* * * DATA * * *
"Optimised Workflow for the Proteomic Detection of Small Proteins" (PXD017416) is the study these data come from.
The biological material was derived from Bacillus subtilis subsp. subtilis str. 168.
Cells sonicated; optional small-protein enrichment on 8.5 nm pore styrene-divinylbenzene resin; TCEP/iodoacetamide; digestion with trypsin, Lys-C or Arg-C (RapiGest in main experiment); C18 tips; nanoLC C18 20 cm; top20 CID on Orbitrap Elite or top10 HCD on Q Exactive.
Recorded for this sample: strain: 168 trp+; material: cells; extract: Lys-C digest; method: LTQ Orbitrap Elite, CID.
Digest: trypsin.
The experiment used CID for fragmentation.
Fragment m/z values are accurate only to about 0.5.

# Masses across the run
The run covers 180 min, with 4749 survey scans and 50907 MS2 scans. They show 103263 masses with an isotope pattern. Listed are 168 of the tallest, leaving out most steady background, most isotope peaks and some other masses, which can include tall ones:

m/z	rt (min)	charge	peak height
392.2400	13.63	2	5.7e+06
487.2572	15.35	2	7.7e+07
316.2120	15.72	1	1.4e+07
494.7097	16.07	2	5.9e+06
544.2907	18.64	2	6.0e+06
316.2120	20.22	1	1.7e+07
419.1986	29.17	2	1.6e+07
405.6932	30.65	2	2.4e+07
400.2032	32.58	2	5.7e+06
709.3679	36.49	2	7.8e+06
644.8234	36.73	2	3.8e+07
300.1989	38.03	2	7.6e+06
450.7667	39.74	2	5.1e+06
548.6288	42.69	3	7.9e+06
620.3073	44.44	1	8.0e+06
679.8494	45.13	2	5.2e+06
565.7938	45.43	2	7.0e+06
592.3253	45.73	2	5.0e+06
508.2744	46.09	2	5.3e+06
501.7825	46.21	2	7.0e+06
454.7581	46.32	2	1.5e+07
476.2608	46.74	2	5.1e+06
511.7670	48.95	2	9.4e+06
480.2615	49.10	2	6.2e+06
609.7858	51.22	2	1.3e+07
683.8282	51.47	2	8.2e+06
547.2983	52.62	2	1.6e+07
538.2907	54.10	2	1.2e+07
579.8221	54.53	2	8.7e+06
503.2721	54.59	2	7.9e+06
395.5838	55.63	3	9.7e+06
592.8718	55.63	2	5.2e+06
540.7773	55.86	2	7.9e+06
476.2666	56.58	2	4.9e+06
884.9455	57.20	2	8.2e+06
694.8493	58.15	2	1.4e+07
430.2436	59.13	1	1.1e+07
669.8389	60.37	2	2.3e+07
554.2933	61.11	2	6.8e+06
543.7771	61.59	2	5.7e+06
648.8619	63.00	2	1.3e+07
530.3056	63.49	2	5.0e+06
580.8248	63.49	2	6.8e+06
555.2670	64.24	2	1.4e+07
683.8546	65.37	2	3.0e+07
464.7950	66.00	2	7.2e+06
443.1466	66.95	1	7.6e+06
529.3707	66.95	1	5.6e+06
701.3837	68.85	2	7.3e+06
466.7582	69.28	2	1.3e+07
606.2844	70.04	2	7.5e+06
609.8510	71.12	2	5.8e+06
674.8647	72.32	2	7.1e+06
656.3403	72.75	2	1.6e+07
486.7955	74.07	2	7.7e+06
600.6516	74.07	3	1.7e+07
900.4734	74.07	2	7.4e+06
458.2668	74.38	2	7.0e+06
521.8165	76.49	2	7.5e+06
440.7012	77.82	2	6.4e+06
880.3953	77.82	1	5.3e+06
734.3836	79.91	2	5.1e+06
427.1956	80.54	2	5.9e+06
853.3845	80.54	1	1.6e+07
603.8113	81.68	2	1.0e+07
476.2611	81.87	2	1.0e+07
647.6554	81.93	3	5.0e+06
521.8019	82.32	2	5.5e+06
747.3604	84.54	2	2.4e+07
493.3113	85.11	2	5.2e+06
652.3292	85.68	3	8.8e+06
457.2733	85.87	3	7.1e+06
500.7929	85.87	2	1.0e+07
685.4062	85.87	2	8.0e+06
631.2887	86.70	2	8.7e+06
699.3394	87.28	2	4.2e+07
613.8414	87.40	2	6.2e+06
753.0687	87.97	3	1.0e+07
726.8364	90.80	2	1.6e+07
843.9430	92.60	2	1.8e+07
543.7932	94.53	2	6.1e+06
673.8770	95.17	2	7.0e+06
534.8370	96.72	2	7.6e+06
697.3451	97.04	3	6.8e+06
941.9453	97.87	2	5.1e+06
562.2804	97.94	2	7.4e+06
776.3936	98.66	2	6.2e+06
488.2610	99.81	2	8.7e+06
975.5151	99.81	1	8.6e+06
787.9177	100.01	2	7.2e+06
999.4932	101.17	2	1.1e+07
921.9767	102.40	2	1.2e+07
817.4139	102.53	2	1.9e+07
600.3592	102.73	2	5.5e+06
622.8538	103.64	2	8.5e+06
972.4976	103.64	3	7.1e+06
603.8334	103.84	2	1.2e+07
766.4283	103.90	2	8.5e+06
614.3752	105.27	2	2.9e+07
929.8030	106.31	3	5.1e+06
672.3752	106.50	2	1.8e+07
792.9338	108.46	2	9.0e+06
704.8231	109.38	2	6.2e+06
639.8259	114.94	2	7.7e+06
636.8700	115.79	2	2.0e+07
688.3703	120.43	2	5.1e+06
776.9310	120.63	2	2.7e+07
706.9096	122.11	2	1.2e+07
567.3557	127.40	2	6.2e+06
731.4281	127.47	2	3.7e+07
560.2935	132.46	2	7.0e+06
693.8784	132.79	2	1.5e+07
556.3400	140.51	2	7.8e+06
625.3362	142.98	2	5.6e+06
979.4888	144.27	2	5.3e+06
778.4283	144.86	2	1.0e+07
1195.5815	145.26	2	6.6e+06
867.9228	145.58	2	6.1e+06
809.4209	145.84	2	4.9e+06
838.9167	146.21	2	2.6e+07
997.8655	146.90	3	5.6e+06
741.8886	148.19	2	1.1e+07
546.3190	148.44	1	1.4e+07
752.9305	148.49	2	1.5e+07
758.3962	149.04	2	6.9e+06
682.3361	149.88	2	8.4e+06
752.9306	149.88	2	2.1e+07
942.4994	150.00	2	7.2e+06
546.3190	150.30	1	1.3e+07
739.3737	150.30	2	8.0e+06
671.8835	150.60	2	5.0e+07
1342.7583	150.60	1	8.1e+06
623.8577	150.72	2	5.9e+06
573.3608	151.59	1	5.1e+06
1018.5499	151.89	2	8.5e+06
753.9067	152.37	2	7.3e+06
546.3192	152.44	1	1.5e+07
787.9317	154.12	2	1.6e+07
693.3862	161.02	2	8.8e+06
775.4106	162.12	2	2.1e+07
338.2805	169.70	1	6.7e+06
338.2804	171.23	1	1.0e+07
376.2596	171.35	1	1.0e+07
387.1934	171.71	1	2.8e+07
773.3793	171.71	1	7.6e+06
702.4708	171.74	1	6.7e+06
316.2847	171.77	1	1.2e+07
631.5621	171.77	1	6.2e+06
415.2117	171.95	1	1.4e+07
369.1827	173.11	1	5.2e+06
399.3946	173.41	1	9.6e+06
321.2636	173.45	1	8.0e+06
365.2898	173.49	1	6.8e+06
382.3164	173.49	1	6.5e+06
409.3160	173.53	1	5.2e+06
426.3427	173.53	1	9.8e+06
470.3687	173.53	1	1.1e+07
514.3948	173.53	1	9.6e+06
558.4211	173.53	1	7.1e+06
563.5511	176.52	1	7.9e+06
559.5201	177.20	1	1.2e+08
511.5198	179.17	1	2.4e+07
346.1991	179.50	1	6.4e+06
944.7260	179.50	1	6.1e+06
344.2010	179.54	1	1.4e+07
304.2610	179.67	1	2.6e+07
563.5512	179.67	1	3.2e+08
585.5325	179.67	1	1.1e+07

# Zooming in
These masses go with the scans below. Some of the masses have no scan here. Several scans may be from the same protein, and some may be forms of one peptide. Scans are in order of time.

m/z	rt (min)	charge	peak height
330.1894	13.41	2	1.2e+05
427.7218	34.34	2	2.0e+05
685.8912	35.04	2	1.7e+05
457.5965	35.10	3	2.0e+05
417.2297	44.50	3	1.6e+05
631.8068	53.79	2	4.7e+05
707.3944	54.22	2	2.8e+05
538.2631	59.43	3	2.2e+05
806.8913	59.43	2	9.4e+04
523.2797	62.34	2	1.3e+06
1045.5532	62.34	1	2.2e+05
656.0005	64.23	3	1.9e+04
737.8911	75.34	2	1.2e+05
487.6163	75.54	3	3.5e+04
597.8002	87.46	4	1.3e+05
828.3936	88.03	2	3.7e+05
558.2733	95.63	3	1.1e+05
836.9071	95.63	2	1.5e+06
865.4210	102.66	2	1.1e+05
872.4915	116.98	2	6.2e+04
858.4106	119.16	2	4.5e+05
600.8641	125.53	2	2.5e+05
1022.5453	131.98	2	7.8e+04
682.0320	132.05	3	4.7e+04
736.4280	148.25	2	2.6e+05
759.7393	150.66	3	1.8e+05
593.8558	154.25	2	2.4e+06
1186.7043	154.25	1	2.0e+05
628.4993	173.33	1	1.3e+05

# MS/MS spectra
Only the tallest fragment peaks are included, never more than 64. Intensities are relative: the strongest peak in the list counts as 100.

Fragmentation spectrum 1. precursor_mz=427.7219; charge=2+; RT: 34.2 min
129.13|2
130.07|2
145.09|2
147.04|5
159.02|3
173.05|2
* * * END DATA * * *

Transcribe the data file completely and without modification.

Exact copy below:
"Optimised Workflow for the Proteomic Detection of Small Proteins" (PXD017416) is the study these data come from.
The biological material was derived from Bacillus subtilis subsp. subtilis str. 168.
Cells sonicated; optional small-protein enrichment on 8.5 nm pore styrene-divinylbenzene resin; TCEP/iodoacetamide; digestion with trypsin, Lys-C or Arg-C (RapiGest in main experiment); C18 tips; nanoLC C18 20 cm; top20 CID on Orbitrap Elite or top10 HCD on Q Exactive.
Recorded for this sample: strain: 168 trp+; material: cells; extract: Lys-C digest; method: LTQ Orbitrap Elite, CID.
Digest: trypsin.
The experiment used CID for fragmentation.
Fragment m/z values are accurate only to about 0.5.

# Masses across the run
The run covers 180 min, with 4749 survey scans and 50907 MS2 scans. They show 103263 masses with an isotope pattern. Listed are 168 of the tallest, leaving out most steady background, most isotope peaks and some other masses, which can include tall ones:

m/z	rt (min)	charge	peak height
392.2400	13.63	2	5.7e+06
487.2572	15.35	2	7.7e+07
316.2120	15.72	1	1.4e+07
494.7097	16.07	2	5.9e+06
544.2907	18.64	2	6.0e+06
316.2120	20.22	1	1.7e+07
419.1986	29.17	2	1.6e+07
405.6932	30.65	2	2.4e+07
400.2032	32.58	2	5.7e+06
709.3679	36.49	2	7.8e+06
644.8234	36.73	2	3.8e+07
300.1989	38.03	2	7.6e+06
450.7667	39.74	2	5.1e+06
548.6288	42.69	3	7.9e+06
620.3073	44.44	1	8.0e+06
679.8494	45.13	2	5.2e+06
565.7938	45.43	2	7.0e+06
592.3253	45.73	2	5.0e+06
508.2744	46.09	2	5.3e+06
501.7825	46.21	2	7.0e+06
454.7581	46.32	2	1.5e+07
476.2608	46.74	2	5.1e+06
511.7670	48.95	2	9.4e+06
480.2615	49.10	2	6.2e+06
609.7858	51.22	2	1.3e+07
683.8282	51.47	2	8.2e+06
547.2983	52.62	2	1.6e+07
538.2907	54.10	2	1.2e+07
579.8221	54.53	2	8.7e+06
503.2721	54.59	2	7.9e+06
395.5838	55.63	3	9.7e+06
592.8718	55.63	2	5.2e+06
540.7773	55.86	2	7.9e+06
476.2666	56.58	2	4.9e+06
884.9455	57.20	2	8.2e+06
694.8493	58.15	2	1.4e+07
430.2436	59.13	1	1.1e+07
669.8389	60.37	2	2.3e+07
554.2933	61.11	2	6.8e+06
543.7771	61.59	2	5.7e+06
648.8619	63.00	2	1.3e+07
530.3056	63.49	2	5.0e+06
580.8248	63.49	2	6.8e+06
555.2670	64.24	2	1.4e+07
683.8546	65.37	2	3.0e+07
464.7950	66.00	2	7.2e+06
443.1466	66.95	1	7.6e+06
529.3707	66.95	1	5.6e+06
701.3837	68.85	2	7.3e+06
466.7582	69.28	2	1.3e+07
606.2844	70.04	2	7.5e+06
609.8510	71.12	2	5.8e+06
674.8647	72.32	2	7.1e+06
656.3403	72.75	2	1.6e+07
486.7955	74.07	2	7.7e+06
600.6516	74.07	3	1.7e+07
900.4734	74.07	2	7.4e+06
458.2668	74.38	2	7.0e+06
521.8165	76.49	2	7.5e+06
440.7012	77.82	2	6.4e+06
880.3953	77.82	1	5.3e+06
734.3836	79.91	2	5.1e+06
427.1956	80.54	2	5.9e+06
853.3845	80.54	1	1.6e+07
603.8113	81.68	2	1.0e+07
476.2611	81.87	2	1.0e+07
647.6554	81.93	3	5.0e+06
521.8019	82.32	2	5.5e+06
747.3604	84.54	2	2.4e+07
493.3113	85.11	2	5.2e+06
652.3292	85.68	3	8.8e+06
457.2733	85.87	3	7.1e+06
500.7929	85.87	2	1.0e+07
685.4062	85.87	2	8.0e+06
631.2887	86.70	2	8.7e+06
699.3394	87.28	2	4.2e+07
613.8414	87.40	2	6.2e+06
753.0687	87.97	3	1.0e+07
726.8364	90.80	2	1.6e+07
843.9430	92.60	2	1.8e+07
543.7932	94.53	2	6.1e+06
673.8770	95.17	2	7.0e+06
534.8370	96.72	2	7.6e+06
697.3451	97.04	3	6.8e+06
941.9453	97.87	2	5.1e+06
562.2804	97.94	2	7.4e+06
776.3936	98.66	2	6.2e+06
488.2610	99.81	2	8.7e+06
975.5151	99.81	1	8.6e+06
787.9177	100.01	2	7.2e+06
999.4932	101.17	2	1.1e+07
921.9767	102.40	2	1.2e+07
817.4139	102.53	2	1.9e+07
600.3592	102.73	2	5.5e+06
622.8538	103.64	2	8.5e+06
972.4976	103.64	3	7.1e+06
603.8334	103.84	2	1.2e+07
766.4283	103.90	2	8.5e+06
614.3752	105.27	2	2.9e+07
929.8030	106.31	3	5.1e+06
672.3752	106.50	2	1.8e+07
792.9338	108.46	2	9.0e+06
704.8231	109.38	2	6.2e+06
639.8259	114.94	2	7.7e+06
636.8700	115.79	2	2.0e+07
688.3703	120.43	2	5.1e+06
776.9310	120.63	2	2.7e+07
706.9096	122.11	2	1.2e+07
567.3557	127.40	2	6.2e+06
731.4281	127.47	2	3.7e+07
560.2935	132.46	2	7.0e+06
693.8784	132.79	2	1.5e+07
556.3400	140.51	2	7.8e+06
625.3362	142.98	2	5.6e+06
979.4888	144.27	2	5.3e+06
778.4283	144.86	2	1.0e+07
1195.5815	145.26	2	6.6e+06
867.9228	145.58	2	6.1e+06
809.4209	145.84	2	4.9e+06
838.9167	146.21	2	2.6e+07
997.8655	146.90	3	5.6e+06
741.8886	148.19	2	1.1e+07
546.3190	148.44	1	1.4e+07
752.9305	148.49	2	1.5e+07
758.3962	149.04	2	6.9e+06
682.3361	149.88	2	8.4e+06
752.9306	149.88	2	2.1e+07
942.4994	150.00	2	7.2e+06
546.3190	150.30	1	1.3e+07
739.3737	150.30	2	8.0e+06
671.8835	150.60	2	5.0e+07
1342.7583	150.60	1	8.1e+06
623.8577	150.72	2	5.9e+06
573.3608	151.59	1	5.1e+06
1018.5499	151.89	2	8.5e+06
753.9067	152.37	2	7.3e+06
546.3192	152.44	1	1.5e+07
787.9317	154.12	2	1.6e+07
693.3862	161.02	2	8.8e+06
775.4106	162.12	2	2.1e+07
338.2805	169.70	1	6.7e+06
338.2804	171.23	1	1.0e+07
376.2596	171.35	1	1.0e+07
387.1934	171.71	1	2.8e+07
773.3793	171.71	1	7.6e+06
702.4708	171.74	1	6.7e+06
316.2847	171.77	1	1.2e+07
631.5621	171.77	1	6.2e+06
415.2117	171.95	1	1.4e+07
369.1827	173.11	1	5.2e+06
399.3946	173.41	1	9.6e+06
321.2636	173.45	1	8.0e+06
365.2898	173.49	1	6.8e+06
382.3164	173.49	1	6.5e+06
409.3160	173.53	1	5.2e+06
426.3427	173.53	1	9.8e+06
470.3687	173.53	1	1.1e+07
514.3948	173.53	1	9.6e+06
558.4211	173.53	1	7.1e+06
563.5511	176.52	1	7.9e+06
559.5201	177.20	1	1.2e+08
511.5198	179.17	1	2.4e+07
346.1991	179.50	1	6.4e+06
944.7260	179.50	1	6.1e+06
344.2010	179.54	1	1.4e+07
304.2610	179.67	1	2.6e+07
563.5512	179.67	1	3.2e+08
585.5325	179.67	1	1.1e+07

# Zooming in
These masses go with the scans below. Some of the masses have no scan here. Several scans may be from the same protein, and some may be forms of one peptide. Scans are in order of time.

m/z	rt (min)	charge	peak height
330.1894	13.41	2	1.2e+05
427.7218	34.34	2	2.0e+05
685.8912	35.04	2	1.7e+05
457.5965	35.10	3	2.0e+05
417.2297	44.50	3	1.6e+05
631.8068	53.79	2	4.7e+05
707.3944	54.22	2	2.8e+05
538.2631	59.43	3	2.2e+05
806.8913	59.43	2	9.4e+04
523.2797	62.34	2	1.3e+06
1045.5532	62.34	1	2.2e+05
656.0005	64.23	3	1.9e+04
737.8911	75.34	2	1.2e+05
487.6163	75.54	3	3.5e+04
597.8002	87.46	4	1.3e+05
828.3936	88.03	2	3.7e+05
558.2733	95.63	3	1.1e+05
836.9071	95.63	2	1.5e+06
865.4210	102.66	2	1.1e+05
872.4915	116.98	2	6.2e+04
858.4106	119.16	2	4.5e+05
600.8641	125.53	2	2.5e+05
1022.5453	131.98	2	7.8e+04
682.0320	132.05	3	4.7e+04
736.4280	148.25	2	2.6e+05
759.7393	150.66	3	1.8e+05
593.8558	154.25	2	2.4e+06
1186.7043	154.25	1	2.0e+05
628.4993	173.33	1	1.3e+05

# MS/MS spectra
Only the tallest fragment peaks are included, never more than 64. Intensities are relative: the strongest peak in the list counts as 100.

Fragmentation spectrum 1. precursor_mz=427.7219; charge=2+; RT: 34.2 min
129.13|2
130.07|2
145.09|2
147.04|5
159.02|3
173.05|2